Market Overview

Zoom Stock’s 38% Plunge Makes It An Attractive Buy

Despite emerging as a pandemic-era winner, Zoom Video (NASDAQ:ZM) is finding few buyers these days. Investors are showing no love to the video-conferencing giant on concern that its best growth days are in the rear-view mirror, and its future looks uncertain.

Zoom stock plunged 18% this week as the California-based company showed in its latest earnings report that growth in sales is slowing as people started socializing in-person and students returned to schools in many countries.

After this week’s losses, about $100 billion was wiped from Zoom’s market value since its October 2020 peak, a spectacular decline among the group of start-ups that attracted massive investment flows during the global lockdowns. Despite more than a 35% pullback this year, however, the stock is still up nearly 500% since its 2019 debut.

Zoom Weekly Chart.

On the face of it, Zoom is still producing impressive growth. Sales surged 35% to $1.05 billion in the quarter, which ended in October, beating analysts’ average estimate. The adjusted profit was $1.11 a share, also ahead of projections.

But one metric that spooked investors was the acquisition of large customers—who offer high margins. In its latest report, Zoom posted a smaller-than-projected number of large customers for a second straight quarter.

The company had signed up 512,100 customers with more than 10 employees during the period, a jump of 18% from a year earlier, missing the average analyst estimate of 516,174. In Q2, Zoom also missed market predictions for large client wins. The quarter before that, the number of large customers jumped 87%, from 485% expansion during the height of COVID lockdowns.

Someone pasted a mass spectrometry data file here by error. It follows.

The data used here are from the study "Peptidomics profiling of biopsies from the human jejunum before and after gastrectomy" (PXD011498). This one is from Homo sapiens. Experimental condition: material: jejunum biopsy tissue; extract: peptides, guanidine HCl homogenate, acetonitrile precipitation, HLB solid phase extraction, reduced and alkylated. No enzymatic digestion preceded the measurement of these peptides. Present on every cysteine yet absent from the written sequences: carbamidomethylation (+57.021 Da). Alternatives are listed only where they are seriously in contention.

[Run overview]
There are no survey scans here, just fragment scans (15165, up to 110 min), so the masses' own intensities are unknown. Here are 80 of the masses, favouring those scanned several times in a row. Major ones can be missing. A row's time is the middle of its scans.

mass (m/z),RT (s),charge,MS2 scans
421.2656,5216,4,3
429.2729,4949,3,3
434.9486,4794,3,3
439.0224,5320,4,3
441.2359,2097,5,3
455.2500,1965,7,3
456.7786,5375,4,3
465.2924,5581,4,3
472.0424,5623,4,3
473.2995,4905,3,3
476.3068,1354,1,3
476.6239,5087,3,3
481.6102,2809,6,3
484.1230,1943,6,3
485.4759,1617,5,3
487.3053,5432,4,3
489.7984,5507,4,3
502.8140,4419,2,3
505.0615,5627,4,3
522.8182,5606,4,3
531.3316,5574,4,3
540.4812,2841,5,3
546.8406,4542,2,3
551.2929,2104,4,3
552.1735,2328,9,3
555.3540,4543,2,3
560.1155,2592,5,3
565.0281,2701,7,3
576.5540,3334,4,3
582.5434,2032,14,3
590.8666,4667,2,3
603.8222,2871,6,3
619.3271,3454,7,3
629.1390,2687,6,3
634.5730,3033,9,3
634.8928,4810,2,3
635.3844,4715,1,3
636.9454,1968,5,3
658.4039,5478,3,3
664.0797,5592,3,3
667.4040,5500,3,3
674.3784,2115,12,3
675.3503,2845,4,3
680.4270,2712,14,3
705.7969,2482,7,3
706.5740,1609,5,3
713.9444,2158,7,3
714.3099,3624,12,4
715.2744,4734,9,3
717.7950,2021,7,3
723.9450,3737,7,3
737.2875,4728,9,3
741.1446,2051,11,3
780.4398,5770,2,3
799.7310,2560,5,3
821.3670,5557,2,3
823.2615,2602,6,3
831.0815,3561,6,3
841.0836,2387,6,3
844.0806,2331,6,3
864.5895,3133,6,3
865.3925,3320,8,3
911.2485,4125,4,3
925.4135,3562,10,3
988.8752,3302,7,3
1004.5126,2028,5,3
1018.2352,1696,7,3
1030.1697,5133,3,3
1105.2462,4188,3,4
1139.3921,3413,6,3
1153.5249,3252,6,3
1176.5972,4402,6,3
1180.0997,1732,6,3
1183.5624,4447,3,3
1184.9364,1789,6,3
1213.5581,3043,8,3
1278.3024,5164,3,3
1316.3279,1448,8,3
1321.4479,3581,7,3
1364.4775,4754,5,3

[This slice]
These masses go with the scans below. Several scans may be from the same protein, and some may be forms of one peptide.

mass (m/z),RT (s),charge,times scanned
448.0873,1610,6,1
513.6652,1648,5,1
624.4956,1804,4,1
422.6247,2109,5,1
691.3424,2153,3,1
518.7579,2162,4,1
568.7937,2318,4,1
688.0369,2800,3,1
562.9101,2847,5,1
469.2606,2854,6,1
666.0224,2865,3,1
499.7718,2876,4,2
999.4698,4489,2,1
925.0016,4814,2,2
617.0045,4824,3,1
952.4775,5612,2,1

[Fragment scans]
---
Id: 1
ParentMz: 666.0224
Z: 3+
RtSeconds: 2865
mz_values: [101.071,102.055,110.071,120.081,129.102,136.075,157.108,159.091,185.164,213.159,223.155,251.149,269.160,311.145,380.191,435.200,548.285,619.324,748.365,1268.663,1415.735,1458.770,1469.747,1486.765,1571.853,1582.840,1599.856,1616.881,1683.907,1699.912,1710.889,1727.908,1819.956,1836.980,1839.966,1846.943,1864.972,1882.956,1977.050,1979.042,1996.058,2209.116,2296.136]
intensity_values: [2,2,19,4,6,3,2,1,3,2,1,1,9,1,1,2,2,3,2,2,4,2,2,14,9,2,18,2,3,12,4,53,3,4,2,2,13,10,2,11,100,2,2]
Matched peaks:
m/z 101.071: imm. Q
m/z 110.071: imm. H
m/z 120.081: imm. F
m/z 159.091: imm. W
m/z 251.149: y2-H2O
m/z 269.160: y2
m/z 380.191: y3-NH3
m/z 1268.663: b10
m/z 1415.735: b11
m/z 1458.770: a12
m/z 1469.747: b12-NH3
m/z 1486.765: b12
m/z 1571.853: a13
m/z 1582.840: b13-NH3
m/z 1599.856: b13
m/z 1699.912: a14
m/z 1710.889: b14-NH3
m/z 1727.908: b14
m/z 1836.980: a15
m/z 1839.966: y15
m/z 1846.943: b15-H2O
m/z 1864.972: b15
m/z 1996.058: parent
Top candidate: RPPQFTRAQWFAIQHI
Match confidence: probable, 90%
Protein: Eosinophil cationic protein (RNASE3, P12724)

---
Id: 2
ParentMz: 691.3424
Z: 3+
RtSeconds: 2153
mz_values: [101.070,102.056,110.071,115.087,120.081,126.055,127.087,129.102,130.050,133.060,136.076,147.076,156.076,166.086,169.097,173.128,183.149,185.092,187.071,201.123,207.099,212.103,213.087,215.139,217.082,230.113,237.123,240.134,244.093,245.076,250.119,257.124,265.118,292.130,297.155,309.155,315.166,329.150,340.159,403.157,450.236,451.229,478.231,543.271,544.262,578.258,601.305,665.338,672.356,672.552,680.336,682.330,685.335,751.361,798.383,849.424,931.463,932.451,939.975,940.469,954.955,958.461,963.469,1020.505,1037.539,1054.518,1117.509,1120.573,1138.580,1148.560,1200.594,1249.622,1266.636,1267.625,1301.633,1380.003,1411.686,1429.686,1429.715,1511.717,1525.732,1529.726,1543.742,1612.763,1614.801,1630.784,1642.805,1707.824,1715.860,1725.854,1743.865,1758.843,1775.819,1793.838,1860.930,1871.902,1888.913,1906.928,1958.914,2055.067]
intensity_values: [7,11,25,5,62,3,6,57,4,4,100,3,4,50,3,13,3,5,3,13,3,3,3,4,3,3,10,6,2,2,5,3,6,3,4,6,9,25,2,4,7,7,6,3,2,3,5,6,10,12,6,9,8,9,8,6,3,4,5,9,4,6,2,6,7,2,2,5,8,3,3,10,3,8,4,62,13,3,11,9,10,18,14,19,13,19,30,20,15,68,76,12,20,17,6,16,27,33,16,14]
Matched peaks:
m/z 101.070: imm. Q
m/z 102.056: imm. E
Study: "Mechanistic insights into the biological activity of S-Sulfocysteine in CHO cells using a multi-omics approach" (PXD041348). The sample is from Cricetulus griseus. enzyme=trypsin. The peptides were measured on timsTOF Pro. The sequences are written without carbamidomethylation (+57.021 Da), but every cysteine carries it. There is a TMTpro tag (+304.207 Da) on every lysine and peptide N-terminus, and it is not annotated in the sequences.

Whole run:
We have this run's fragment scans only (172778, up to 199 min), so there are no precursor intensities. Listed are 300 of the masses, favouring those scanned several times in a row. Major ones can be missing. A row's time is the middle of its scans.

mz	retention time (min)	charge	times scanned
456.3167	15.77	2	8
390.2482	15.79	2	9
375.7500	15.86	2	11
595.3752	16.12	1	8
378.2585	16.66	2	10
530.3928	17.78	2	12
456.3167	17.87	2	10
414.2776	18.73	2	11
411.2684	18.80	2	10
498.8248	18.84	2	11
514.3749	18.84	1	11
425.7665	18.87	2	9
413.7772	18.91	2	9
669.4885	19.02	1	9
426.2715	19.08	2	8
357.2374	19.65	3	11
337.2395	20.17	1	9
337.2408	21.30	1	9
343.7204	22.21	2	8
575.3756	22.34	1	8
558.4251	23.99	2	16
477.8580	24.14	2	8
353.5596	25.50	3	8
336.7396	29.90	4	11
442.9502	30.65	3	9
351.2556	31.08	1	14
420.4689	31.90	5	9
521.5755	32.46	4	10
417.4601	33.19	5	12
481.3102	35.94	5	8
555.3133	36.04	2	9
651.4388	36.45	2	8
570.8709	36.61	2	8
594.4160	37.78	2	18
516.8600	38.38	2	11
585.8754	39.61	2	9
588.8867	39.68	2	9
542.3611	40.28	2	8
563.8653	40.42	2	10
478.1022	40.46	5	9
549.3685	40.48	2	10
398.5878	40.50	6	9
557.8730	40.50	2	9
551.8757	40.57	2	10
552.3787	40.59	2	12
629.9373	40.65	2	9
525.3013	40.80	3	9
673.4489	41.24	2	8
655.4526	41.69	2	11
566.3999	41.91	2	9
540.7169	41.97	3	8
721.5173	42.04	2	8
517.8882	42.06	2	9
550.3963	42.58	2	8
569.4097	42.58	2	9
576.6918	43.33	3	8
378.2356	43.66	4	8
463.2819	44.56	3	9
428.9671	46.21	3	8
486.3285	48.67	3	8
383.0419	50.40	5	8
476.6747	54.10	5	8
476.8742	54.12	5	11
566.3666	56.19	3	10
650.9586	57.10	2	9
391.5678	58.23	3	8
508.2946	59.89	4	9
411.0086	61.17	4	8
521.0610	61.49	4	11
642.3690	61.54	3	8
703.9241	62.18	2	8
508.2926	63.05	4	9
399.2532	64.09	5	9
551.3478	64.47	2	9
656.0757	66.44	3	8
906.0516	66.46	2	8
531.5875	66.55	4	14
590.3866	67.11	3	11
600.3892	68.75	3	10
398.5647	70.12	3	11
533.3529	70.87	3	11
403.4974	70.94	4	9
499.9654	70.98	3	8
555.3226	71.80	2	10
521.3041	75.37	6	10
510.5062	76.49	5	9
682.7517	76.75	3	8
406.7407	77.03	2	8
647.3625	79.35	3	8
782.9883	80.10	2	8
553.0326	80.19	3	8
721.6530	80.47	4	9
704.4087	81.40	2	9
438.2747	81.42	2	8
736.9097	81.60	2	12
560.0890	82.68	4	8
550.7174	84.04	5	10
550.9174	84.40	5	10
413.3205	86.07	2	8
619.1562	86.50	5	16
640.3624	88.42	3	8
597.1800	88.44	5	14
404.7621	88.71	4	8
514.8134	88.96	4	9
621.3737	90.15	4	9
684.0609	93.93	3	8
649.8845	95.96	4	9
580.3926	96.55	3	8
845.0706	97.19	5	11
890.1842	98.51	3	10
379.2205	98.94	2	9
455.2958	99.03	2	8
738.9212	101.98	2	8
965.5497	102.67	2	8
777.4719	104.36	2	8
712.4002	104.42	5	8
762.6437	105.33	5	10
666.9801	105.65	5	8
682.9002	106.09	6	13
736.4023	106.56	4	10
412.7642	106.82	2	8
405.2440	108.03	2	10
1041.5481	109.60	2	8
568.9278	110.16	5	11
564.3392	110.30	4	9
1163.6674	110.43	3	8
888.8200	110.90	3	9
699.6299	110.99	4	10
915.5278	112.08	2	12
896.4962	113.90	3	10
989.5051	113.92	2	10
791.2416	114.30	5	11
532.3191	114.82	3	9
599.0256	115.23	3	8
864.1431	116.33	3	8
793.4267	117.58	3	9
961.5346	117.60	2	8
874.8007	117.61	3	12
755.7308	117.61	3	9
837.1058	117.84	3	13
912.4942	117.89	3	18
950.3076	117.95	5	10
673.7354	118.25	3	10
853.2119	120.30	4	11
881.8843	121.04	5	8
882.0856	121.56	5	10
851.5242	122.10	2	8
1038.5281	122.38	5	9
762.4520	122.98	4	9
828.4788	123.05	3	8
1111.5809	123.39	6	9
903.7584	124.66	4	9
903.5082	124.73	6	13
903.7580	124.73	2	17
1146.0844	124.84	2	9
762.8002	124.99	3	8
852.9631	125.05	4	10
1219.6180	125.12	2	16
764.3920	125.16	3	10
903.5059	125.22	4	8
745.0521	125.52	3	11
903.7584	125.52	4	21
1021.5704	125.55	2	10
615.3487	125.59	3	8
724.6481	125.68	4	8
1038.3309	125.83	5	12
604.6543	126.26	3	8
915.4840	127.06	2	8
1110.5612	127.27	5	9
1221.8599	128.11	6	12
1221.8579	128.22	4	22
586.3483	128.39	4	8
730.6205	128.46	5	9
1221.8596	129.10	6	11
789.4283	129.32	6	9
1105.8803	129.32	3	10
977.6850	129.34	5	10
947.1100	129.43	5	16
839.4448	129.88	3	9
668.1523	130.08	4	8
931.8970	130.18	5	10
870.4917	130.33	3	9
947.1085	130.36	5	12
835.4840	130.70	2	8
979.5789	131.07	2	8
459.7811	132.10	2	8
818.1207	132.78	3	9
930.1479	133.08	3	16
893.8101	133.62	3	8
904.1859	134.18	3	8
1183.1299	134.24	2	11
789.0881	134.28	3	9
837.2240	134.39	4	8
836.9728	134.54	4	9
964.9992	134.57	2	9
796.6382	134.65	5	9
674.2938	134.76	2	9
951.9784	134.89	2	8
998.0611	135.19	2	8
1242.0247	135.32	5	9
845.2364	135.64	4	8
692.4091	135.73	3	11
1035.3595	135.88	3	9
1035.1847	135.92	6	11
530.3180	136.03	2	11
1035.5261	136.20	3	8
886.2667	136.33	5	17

Unified Platform

With this fast changing growth dynamics, a steep plunge in the company’s stock valuation also thwarted Zoom’s planned $14.7-billion merger with call center software vendor Five9 Inc (NASDAQ:FIVN), depriving the company of another avenue for growth.

As the market re-prices Zoom stock in the post-pandemic environment, some analysts and investors believe Zoom will remain relevant and the current weakness is a buying opportunity. Zoom’s recent selloff has brought its valuation down to about 13 times forward sales—cheaper than many of its fast-growing tech peers.

An’s poll of 28 analysts shows a 71% upside potential for the stock from its Wednesday’s close of $208.30.

Consensus Estimates of Analysts Polled by

Cathie Wood’s ARK Investment Management, which is already one of the largest shareholders of the video conferencing company, bought about $133 million worth of shares after this week’s sell-off.

Wood told CNBC in an interview:

“We believe for the first time in decades that the communication system of the world is going to be replaced. Innovation solves problems.”

She added:

“Many people simply think Zoom is a video chat service. It is not. It is becoming a unified communication system.”

BTIG, which lowered its price target to $400 from $460 this week, reiterated its buy rating on the stock, saying the downgrade was to “better reflect current market sentiment and group multiple compression.”

In a note, Baird, which also dropped its price target on the stock, said:

“Moderating growth has been, and could continue to be a near-term stock headwind, though we remain positive on the long-term growth and platform opportunity particularly as the growth rate troughs over the next couple quarters.”

Bottom Line

There is no doubt that Zoom’s growth is slowing after an unusual spike during the pandemic. But there is near consensus among analysts that the company has a bright future in the post-COVID world, and its stock deserves a place in long-term growth portfolios, especially after its recent sell-off.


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